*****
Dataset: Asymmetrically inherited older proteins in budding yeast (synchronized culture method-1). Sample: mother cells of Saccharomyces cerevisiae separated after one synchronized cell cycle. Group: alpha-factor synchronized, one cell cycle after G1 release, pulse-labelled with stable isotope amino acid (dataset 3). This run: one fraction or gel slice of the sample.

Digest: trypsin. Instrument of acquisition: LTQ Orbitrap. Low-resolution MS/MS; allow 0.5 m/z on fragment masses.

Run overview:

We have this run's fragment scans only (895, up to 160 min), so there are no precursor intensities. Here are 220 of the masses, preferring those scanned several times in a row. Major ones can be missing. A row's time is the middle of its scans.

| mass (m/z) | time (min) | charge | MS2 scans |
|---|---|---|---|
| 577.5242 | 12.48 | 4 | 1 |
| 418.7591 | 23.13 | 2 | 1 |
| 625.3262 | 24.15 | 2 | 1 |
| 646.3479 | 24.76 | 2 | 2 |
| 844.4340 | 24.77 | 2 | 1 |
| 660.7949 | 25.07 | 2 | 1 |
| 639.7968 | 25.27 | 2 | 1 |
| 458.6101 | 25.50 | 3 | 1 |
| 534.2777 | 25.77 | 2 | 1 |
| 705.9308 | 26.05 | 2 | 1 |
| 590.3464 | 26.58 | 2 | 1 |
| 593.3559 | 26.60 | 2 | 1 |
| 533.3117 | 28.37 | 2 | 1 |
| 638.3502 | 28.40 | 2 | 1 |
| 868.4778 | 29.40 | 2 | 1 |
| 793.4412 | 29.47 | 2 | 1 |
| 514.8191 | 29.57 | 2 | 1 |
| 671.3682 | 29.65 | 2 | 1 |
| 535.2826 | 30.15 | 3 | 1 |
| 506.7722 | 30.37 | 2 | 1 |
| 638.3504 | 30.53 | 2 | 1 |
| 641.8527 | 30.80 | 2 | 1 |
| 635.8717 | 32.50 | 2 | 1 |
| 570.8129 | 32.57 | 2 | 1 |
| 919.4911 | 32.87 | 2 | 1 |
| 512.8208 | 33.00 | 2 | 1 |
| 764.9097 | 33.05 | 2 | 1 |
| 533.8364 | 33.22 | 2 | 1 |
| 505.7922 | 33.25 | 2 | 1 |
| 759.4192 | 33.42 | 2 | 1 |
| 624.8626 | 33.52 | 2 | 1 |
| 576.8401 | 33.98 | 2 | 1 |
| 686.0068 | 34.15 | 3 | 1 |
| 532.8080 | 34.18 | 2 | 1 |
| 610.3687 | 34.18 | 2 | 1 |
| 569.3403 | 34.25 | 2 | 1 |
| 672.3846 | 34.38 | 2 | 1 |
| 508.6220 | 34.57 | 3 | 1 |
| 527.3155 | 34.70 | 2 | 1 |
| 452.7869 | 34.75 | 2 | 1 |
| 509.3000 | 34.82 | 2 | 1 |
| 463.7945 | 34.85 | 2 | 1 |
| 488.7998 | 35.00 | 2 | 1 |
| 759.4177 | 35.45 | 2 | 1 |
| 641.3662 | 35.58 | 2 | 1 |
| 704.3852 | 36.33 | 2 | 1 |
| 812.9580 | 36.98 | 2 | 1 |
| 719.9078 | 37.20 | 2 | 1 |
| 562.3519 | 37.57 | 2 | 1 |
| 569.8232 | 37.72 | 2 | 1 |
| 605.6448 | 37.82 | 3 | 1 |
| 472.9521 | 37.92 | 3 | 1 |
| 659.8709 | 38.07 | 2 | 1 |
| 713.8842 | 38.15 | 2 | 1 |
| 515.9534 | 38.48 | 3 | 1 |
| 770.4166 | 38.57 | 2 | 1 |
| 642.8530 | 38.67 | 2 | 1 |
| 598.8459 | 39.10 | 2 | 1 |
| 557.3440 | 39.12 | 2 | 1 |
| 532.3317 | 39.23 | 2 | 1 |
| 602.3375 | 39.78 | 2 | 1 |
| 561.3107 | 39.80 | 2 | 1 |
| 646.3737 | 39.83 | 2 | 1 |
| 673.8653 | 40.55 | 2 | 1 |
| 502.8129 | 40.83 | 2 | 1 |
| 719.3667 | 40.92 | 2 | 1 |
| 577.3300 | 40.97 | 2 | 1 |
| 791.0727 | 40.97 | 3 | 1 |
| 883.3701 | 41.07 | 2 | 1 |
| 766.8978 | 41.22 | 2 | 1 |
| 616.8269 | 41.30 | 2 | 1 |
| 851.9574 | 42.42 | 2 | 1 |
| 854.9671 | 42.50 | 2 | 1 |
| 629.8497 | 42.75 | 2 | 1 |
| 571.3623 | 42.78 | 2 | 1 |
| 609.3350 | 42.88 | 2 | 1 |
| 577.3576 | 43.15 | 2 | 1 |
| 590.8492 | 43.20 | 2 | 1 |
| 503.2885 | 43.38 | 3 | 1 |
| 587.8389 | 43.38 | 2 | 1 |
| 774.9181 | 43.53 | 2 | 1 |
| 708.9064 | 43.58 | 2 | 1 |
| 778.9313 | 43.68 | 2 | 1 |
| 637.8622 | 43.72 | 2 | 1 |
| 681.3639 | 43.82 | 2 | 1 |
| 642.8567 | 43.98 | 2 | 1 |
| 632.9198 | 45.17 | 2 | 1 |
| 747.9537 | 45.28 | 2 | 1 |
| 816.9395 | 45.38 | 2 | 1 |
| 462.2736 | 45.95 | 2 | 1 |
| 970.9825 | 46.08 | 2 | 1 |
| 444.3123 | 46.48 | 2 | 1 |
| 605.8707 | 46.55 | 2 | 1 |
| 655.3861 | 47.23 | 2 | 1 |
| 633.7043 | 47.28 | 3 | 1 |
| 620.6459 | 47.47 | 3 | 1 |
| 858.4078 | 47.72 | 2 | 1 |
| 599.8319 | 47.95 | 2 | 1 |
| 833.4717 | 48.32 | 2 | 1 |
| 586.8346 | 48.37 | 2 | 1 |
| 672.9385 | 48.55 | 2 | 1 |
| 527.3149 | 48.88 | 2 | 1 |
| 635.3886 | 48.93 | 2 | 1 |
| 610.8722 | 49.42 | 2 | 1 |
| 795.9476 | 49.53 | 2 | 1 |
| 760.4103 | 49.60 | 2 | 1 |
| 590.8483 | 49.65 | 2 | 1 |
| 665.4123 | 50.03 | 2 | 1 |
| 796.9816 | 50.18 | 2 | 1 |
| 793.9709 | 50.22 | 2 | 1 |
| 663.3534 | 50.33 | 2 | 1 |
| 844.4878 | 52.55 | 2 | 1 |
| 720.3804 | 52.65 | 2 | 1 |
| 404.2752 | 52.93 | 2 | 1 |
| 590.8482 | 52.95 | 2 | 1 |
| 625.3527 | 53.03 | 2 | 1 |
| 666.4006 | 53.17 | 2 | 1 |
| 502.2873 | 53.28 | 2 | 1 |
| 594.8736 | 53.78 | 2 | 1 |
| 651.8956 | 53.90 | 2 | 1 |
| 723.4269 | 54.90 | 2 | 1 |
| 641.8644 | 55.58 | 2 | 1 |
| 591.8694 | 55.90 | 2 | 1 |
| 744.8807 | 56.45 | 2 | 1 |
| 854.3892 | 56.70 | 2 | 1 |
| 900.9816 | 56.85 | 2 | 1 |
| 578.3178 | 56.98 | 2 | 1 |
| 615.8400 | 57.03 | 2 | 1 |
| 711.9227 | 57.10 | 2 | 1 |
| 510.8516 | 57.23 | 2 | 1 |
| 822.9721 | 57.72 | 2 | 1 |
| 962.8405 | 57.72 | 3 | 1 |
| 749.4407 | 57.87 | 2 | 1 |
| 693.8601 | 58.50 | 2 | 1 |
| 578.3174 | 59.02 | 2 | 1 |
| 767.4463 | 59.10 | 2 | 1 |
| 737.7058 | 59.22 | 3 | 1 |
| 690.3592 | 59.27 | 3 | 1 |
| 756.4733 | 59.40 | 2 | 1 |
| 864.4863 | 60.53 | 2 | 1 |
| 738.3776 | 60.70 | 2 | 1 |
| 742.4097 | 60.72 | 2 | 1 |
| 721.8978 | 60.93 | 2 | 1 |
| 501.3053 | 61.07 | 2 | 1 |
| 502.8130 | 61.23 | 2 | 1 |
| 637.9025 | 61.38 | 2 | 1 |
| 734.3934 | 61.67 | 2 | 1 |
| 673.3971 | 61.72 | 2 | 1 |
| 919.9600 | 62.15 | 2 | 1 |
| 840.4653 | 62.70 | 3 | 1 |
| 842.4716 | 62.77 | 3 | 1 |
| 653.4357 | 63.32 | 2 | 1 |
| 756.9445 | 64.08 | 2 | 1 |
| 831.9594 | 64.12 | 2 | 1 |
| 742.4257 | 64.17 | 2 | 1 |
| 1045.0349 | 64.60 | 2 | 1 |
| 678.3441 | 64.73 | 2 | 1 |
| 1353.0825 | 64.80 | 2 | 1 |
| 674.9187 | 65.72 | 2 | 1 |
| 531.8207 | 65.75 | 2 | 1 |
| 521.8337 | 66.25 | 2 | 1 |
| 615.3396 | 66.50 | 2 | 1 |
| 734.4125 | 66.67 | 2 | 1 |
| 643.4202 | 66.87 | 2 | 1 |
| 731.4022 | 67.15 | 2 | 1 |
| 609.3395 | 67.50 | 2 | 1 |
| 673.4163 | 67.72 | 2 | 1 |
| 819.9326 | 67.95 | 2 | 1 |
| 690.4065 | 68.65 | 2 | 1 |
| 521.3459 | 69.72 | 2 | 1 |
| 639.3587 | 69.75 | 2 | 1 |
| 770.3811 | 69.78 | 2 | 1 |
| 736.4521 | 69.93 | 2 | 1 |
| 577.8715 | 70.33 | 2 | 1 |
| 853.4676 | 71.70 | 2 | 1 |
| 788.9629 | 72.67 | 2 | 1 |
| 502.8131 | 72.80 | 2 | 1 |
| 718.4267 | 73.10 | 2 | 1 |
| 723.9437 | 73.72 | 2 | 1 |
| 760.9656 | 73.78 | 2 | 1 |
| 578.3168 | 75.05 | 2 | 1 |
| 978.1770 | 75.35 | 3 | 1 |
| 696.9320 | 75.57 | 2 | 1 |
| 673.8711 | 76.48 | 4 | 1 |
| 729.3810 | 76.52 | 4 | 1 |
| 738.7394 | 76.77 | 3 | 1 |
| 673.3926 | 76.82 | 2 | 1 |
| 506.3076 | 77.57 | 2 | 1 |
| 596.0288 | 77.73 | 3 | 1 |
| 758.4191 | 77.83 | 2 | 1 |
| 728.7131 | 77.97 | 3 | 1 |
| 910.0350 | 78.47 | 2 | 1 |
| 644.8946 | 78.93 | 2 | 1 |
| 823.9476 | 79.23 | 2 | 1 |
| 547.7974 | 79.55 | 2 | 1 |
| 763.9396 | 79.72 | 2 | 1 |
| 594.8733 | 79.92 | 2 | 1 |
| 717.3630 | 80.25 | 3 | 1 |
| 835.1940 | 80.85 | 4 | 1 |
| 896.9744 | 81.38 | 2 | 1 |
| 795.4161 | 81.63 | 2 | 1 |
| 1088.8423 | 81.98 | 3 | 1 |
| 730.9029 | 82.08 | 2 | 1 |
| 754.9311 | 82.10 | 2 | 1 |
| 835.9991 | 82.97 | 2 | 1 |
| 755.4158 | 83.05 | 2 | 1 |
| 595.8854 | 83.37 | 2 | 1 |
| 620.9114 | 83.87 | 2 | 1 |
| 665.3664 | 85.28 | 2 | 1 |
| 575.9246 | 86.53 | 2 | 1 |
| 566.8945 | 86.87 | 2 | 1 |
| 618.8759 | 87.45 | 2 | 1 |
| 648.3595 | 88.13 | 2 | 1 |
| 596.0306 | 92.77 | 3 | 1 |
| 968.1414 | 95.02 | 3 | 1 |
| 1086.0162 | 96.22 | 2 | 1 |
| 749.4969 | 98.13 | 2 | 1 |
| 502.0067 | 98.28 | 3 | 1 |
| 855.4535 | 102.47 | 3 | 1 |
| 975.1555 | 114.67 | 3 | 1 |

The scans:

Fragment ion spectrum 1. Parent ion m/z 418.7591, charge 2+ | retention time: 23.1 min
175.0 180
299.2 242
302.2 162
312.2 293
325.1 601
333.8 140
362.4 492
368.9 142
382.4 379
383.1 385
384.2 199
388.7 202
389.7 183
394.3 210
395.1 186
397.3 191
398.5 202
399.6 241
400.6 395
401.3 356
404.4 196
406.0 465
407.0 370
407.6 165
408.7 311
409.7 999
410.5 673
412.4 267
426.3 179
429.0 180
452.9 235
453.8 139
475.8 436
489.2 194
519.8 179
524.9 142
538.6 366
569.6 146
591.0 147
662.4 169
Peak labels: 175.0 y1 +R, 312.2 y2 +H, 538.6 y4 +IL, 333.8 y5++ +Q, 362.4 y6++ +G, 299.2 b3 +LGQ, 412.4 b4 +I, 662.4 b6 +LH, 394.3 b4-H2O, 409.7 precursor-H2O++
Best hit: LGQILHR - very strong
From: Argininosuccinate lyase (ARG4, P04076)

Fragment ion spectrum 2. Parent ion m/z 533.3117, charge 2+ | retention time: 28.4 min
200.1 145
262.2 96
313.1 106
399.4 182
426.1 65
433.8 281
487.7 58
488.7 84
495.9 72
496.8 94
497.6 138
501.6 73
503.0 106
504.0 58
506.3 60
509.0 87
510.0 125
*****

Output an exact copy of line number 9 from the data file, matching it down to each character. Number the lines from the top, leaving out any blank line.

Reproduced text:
| 625.3262 | 24.15 | 2 | 1 |